Makes about 1-1/2 cups
Sun-dried tomatoes provide a very concentrated form of lycopene, and the fact that the tomatoes are in olive oil makes the lycopene easily absorbed by the body. One tablespoon dip contains almost 2 milligrams of lycopene, 1 gram of fiber, and only 1 gram of fat, and that's mostly "good" mono-unsaturated from the olive oil.
To vary the flavor of the dip, you can add chopped fresh basil, dill, tarragon, or chives, or their dried counterparts. A sprinkle of dried cumin, chili powder, or curry powder would also blend well with the flavor of the dried tomatoes.
Serving Suggestions: Raw vegetables, such as carrots, strips of red bell pepper, broccoli and cauliflower florets, radishes, cucumber rounds, and green beans are delicious for scooping up the dip. You also can spread the bean mixture on whole-grain crackers or use as a sandwich spread, or thin it out with a little vegetable broth and toss with cooked whole-wheat penne and rotelle for a quick-to-fix pasta dish.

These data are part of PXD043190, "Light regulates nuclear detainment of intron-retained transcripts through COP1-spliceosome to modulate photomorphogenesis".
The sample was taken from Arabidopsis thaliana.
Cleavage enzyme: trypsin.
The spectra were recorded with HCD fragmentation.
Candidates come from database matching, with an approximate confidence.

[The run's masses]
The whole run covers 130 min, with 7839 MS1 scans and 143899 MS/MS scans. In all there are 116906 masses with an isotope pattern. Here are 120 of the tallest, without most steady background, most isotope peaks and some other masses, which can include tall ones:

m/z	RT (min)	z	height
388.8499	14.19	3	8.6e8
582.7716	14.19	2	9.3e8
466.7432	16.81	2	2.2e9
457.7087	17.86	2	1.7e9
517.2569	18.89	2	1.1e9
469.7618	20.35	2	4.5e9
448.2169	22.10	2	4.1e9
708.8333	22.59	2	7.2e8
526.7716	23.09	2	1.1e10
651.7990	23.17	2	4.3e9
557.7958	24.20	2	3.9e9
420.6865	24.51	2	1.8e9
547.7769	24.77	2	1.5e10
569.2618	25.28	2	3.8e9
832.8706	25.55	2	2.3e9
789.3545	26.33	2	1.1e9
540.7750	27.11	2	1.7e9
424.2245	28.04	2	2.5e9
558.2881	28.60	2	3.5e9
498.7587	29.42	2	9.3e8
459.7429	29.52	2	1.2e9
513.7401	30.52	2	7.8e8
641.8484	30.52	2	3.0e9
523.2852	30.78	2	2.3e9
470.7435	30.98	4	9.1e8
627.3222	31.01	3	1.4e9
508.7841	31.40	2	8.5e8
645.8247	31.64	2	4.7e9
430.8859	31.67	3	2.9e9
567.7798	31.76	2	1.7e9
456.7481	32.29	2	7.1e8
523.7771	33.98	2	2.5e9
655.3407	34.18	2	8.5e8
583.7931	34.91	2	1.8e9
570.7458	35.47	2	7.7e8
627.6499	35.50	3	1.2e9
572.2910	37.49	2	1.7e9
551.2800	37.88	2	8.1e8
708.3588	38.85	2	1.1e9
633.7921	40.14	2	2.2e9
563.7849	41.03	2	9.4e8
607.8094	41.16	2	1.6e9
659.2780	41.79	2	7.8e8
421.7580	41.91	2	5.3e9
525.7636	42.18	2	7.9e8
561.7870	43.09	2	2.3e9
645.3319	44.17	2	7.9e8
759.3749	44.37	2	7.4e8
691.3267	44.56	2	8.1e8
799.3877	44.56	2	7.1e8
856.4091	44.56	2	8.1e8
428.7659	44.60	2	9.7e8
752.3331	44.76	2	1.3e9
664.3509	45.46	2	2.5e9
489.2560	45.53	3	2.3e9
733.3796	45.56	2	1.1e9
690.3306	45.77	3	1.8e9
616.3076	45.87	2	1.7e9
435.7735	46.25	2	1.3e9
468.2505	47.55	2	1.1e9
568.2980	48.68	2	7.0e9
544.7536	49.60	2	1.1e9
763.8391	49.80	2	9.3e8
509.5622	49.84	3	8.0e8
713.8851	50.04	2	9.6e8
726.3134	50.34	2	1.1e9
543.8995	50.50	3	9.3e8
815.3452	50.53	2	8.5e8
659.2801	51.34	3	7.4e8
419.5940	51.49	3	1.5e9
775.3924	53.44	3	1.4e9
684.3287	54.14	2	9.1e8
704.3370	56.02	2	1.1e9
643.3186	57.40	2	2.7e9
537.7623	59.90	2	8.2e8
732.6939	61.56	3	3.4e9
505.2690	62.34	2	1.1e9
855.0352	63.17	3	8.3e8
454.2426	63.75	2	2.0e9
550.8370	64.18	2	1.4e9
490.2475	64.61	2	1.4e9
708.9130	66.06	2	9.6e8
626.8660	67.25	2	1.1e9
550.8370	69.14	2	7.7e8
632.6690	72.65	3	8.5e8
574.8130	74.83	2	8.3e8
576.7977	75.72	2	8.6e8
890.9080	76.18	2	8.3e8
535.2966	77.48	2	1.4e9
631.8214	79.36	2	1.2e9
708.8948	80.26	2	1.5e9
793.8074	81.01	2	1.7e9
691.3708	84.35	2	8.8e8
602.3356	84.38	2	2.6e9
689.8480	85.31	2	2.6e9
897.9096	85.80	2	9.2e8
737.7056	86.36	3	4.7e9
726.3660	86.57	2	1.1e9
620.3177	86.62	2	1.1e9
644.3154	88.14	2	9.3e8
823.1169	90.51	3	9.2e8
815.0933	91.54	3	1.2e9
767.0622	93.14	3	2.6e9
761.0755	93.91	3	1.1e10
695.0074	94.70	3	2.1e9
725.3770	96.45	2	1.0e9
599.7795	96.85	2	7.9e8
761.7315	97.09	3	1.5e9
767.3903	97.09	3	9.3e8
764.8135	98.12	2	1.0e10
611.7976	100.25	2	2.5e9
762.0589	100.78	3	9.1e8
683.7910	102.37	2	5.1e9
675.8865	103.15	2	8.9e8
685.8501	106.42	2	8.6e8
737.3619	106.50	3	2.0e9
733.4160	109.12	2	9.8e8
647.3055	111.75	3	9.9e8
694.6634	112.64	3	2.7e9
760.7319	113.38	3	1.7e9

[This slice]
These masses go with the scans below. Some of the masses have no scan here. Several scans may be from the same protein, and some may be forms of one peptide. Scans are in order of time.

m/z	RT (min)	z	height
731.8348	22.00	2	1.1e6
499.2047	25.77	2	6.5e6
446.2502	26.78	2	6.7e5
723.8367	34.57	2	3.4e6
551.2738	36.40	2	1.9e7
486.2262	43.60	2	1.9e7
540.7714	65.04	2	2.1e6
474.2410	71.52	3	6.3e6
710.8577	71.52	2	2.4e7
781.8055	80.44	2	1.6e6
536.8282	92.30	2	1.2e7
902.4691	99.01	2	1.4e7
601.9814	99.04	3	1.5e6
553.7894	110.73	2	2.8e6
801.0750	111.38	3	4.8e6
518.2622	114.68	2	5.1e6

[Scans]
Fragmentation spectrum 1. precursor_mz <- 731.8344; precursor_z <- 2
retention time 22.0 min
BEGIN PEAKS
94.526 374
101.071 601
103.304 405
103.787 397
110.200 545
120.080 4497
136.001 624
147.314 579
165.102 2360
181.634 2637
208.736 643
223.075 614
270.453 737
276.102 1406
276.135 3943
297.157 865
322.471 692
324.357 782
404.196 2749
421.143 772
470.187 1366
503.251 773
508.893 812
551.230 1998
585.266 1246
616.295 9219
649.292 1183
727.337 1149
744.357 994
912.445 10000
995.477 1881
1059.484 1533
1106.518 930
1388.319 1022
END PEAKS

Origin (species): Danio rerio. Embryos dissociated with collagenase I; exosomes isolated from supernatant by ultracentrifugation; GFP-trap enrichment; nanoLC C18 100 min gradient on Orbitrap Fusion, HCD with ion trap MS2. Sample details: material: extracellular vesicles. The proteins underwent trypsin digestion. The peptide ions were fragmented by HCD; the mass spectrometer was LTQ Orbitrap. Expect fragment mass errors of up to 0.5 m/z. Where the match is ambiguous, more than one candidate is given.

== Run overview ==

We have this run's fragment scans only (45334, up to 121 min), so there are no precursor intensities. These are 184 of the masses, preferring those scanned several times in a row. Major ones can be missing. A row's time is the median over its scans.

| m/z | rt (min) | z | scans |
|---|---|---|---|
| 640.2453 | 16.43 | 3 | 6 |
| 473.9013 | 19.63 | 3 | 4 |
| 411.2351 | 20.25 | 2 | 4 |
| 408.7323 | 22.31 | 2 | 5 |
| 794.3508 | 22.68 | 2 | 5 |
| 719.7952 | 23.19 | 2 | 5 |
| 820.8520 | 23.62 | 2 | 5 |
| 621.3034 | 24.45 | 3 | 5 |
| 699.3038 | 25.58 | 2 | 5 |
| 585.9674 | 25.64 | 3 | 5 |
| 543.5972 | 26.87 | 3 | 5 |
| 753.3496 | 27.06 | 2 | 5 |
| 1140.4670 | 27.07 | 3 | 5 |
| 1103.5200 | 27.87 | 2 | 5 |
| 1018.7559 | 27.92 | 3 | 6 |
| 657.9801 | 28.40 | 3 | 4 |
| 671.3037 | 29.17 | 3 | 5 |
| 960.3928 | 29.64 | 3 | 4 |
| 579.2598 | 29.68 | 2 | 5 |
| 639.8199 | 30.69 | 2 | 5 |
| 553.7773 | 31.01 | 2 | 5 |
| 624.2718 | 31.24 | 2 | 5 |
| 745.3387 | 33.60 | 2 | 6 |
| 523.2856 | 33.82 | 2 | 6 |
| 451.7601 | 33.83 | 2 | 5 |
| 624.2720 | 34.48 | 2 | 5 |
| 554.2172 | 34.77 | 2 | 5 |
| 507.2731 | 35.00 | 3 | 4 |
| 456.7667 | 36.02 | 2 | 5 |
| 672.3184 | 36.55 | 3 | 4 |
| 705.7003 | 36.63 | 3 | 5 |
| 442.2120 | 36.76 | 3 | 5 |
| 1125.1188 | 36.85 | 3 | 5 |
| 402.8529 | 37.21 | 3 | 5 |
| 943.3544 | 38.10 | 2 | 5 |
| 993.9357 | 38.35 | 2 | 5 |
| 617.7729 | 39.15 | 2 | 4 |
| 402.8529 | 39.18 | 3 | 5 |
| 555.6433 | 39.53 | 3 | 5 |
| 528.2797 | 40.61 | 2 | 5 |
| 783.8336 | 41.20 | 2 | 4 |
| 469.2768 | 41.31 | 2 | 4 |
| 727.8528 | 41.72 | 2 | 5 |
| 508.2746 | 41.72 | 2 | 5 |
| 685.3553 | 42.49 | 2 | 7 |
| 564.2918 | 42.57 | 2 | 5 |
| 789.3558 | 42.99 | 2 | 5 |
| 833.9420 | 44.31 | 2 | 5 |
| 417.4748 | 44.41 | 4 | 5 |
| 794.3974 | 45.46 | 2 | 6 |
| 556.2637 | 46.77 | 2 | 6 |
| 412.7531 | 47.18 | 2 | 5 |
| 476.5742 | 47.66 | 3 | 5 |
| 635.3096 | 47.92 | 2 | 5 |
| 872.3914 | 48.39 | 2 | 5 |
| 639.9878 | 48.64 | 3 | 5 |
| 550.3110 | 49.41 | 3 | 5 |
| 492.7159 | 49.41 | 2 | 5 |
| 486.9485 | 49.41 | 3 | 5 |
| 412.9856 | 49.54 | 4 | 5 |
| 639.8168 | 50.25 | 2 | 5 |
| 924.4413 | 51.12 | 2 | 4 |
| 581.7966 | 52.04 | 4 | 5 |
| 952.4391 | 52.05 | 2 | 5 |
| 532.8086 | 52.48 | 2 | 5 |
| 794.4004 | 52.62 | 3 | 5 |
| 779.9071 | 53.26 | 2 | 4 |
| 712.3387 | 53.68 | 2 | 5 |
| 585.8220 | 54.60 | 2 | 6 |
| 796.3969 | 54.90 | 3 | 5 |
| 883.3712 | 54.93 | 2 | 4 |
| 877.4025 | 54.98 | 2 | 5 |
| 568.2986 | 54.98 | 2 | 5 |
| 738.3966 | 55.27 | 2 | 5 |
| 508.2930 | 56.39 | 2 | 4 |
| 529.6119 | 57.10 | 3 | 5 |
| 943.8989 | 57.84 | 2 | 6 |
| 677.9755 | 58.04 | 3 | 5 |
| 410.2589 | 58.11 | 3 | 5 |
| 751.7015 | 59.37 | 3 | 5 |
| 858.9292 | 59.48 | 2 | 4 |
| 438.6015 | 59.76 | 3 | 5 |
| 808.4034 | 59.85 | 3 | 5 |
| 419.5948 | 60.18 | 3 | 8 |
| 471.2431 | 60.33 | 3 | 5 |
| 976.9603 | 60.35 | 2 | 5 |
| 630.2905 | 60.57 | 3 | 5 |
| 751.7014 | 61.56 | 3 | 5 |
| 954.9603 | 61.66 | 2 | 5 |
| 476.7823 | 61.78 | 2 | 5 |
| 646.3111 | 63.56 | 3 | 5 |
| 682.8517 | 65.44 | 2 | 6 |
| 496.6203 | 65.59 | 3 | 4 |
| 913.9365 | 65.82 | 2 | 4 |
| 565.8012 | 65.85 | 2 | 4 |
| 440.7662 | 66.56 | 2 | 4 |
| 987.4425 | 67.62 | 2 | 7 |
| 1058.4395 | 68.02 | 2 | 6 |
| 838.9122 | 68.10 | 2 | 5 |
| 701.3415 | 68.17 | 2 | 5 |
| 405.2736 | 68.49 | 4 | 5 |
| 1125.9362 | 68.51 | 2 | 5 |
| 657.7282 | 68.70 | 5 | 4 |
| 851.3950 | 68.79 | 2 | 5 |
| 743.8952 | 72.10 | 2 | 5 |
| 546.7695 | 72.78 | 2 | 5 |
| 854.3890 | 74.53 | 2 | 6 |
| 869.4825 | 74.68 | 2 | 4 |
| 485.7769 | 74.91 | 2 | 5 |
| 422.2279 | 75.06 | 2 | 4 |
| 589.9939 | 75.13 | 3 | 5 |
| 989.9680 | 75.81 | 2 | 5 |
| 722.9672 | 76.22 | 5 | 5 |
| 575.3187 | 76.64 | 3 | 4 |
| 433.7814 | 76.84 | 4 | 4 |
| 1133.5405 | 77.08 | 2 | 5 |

Prep: 5 minutes.
1 can (15 ounces) cannellini beans, drained and rinsed
1 tablespoon olive oil
8 pieces sun-dried tomato pieces (about 1/4 cup),
packed in oil, blotted dry with paper towels
1/4 cup vegetable broth
In a food processor, combine the beans, oil, and tomato pieces. Process until the mixture is coarsely combined. Add broth and process until a smooth paste. For thinner dip, add more broth until desired consistency.
Make-Ahead Tip: Dip can be refrigerated for up to 3 days.
Eat to Beat Prostate Cancer Cookbook
by David Ricketts
Stewart, Tabori & Chang
Paperback; US $19.95; 336 pages
Recipe reprinted by permission.
This page created September 2006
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